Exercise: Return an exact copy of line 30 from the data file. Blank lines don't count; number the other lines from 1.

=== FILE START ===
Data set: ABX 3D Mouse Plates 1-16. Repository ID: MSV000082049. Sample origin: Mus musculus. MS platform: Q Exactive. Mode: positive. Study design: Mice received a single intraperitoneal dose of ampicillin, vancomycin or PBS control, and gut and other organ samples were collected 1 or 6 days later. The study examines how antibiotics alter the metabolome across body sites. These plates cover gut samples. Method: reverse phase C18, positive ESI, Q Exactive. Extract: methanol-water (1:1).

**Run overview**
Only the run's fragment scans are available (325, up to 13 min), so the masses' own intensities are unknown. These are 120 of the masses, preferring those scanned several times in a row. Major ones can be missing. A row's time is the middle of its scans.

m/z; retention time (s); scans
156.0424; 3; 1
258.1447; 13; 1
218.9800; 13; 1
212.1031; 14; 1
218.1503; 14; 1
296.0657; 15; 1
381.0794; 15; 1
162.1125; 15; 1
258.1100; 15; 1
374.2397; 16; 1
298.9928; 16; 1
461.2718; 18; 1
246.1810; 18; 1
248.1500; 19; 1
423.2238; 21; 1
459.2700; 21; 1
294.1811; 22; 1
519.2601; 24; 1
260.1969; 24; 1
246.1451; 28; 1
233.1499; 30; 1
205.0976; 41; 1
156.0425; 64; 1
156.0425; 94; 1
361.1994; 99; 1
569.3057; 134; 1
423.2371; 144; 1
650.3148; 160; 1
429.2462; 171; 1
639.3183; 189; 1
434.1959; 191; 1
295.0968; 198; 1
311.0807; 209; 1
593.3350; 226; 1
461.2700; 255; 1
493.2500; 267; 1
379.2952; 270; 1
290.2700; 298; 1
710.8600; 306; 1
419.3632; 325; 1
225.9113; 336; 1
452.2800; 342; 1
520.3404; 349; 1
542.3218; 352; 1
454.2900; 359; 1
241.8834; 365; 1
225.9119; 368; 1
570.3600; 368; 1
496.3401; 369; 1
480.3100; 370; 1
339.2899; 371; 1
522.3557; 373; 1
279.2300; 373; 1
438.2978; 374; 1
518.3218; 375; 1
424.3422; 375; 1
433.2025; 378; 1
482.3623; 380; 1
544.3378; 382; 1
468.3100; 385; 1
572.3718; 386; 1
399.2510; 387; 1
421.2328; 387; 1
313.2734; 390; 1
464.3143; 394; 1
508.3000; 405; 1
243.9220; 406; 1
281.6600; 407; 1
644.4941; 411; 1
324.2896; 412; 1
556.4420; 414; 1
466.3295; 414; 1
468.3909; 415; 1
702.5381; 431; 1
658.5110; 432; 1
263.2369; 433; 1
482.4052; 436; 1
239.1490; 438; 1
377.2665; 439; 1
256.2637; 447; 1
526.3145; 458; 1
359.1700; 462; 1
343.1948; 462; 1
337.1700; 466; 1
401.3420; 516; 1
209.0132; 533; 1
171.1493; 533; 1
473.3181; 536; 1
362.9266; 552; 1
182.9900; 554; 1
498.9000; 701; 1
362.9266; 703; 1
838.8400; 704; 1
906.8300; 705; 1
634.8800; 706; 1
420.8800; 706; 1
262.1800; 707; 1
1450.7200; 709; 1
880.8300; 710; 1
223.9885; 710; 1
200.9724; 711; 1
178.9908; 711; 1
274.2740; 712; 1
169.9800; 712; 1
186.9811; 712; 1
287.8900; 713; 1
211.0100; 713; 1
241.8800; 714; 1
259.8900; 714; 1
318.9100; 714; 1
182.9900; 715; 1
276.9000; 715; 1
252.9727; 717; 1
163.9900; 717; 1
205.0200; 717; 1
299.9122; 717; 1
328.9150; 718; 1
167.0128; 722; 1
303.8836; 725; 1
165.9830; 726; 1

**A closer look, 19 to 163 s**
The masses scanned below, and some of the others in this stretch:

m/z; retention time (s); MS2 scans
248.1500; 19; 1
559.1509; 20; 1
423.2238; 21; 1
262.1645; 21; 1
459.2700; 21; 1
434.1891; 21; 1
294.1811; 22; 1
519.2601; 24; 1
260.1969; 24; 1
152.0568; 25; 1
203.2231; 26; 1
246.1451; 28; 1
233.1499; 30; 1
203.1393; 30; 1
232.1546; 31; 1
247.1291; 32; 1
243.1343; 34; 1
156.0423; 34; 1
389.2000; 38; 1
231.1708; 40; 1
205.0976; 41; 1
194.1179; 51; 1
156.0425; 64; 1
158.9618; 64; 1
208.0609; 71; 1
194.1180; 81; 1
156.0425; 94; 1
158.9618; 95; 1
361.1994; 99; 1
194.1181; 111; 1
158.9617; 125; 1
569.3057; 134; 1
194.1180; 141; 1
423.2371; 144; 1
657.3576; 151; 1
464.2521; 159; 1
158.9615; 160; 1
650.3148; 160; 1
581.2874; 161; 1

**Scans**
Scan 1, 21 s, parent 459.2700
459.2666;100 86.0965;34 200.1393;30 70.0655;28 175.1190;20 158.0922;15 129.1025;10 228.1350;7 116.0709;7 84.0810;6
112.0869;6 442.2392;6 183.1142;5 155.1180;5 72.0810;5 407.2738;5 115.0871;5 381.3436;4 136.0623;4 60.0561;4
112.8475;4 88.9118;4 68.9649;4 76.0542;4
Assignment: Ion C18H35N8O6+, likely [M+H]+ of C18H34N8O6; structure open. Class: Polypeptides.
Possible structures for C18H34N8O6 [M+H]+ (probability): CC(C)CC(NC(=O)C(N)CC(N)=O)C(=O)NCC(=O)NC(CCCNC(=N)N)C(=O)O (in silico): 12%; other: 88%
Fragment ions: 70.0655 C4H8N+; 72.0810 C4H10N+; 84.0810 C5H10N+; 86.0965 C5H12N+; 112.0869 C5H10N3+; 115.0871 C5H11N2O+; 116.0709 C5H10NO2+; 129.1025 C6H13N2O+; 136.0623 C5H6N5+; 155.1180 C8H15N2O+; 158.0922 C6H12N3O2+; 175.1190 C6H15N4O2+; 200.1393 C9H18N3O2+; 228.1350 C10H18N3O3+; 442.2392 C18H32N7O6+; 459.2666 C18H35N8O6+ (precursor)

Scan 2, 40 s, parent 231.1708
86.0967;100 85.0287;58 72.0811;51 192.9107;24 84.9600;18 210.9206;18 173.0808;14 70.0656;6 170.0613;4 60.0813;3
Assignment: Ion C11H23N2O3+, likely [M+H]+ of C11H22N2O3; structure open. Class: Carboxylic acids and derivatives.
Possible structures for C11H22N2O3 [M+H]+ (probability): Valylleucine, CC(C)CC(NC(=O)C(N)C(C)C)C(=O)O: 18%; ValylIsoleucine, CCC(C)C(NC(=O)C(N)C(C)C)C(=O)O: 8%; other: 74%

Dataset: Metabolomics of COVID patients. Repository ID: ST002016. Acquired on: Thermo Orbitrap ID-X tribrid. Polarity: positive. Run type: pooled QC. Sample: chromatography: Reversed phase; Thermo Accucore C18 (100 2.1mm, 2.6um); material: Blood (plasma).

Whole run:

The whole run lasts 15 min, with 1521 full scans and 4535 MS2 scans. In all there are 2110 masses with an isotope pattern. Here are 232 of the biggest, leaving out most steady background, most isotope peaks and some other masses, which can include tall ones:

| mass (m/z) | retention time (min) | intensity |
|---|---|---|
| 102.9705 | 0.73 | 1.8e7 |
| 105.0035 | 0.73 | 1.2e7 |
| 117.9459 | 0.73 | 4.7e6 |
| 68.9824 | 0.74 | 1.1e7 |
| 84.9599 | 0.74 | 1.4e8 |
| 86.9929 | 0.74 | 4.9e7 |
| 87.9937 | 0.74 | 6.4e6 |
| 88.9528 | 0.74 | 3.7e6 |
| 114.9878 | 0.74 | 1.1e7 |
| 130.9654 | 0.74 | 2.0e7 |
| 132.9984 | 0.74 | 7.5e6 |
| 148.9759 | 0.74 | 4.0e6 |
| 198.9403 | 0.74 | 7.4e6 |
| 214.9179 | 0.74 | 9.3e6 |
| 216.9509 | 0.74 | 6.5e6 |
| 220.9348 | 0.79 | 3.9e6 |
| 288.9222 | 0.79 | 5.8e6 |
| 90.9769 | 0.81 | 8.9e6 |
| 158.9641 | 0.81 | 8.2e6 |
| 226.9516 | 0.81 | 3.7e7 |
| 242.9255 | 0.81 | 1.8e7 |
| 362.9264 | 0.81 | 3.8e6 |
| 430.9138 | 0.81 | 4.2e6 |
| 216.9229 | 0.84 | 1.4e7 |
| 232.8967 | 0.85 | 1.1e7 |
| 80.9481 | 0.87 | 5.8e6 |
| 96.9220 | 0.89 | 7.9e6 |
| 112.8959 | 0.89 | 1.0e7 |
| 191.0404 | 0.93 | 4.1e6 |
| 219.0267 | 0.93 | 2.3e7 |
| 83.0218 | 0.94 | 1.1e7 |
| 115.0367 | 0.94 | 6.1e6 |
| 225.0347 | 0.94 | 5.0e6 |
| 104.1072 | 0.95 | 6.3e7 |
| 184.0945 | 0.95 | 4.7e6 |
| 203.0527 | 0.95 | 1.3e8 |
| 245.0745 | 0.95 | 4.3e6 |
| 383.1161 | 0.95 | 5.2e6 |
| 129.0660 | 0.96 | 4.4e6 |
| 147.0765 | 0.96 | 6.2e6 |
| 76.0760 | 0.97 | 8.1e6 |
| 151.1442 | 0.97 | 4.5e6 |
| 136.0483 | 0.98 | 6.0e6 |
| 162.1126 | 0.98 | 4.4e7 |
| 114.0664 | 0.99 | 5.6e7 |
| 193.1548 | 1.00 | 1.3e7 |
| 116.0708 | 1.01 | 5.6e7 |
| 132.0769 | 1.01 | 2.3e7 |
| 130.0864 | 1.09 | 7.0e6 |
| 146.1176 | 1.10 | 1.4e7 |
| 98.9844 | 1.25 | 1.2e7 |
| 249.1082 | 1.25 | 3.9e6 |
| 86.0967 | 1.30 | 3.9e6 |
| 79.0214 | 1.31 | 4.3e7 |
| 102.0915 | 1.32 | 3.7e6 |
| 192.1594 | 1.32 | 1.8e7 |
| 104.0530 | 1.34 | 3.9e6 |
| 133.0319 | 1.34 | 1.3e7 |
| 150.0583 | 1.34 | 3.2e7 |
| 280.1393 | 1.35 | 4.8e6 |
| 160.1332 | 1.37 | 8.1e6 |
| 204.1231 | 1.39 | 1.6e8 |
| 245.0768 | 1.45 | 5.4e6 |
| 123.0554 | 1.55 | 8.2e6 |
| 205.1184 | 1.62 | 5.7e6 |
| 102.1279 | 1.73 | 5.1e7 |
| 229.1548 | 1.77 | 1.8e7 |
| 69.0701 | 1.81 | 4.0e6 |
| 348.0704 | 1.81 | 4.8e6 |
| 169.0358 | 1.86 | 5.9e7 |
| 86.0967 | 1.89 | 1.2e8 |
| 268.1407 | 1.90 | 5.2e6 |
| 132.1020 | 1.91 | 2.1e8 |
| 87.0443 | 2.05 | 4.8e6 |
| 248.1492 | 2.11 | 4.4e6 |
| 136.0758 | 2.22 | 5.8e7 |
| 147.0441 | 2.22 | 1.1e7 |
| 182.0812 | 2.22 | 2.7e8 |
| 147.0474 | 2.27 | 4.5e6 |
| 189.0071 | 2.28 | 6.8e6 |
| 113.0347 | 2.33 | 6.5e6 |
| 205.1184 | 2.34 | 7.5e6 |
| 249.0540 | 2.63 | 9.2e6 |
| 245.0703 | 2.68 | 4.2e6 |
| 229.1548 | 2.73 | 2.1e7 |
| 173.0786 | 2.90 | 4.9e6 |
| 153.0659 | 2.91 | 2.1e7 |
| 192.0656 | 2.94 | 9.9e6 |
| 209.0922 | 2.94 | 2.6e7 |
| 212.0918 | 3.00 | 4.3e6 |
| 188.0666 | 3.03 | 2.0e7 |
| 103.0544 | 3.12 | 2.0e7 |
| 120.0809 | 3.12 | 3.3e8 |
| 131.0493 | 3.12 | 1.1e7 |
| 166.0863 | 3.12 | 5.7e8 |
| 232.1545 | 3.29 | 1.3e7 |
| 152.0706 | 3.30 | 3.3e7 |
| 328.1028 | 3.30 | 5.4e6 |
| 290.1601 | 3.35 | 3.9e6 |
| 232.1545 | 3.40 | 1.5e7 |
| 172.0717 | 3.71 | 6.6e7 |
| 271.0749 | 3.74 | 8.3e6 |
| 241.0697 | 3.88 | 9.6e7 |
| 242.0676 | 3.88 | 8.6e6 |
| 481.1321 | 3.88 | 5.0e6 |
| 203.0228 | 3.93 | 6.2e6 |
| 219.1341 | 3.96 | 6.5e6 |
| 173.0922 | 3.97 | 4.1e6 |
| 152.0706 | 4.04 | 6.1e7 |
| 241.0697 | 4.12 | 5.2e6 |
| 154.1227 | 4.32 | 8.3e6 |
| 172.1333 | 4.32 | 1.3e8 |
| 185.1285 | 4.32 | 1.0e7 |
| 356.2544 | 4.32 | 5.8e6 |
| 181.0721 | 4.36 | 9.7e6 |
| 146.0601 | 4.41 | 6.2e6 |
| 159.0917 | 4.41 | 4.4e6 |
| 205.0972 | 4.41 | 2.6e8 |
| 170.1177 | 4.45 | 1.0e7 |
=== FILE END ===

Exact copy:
569.3057; 134; 1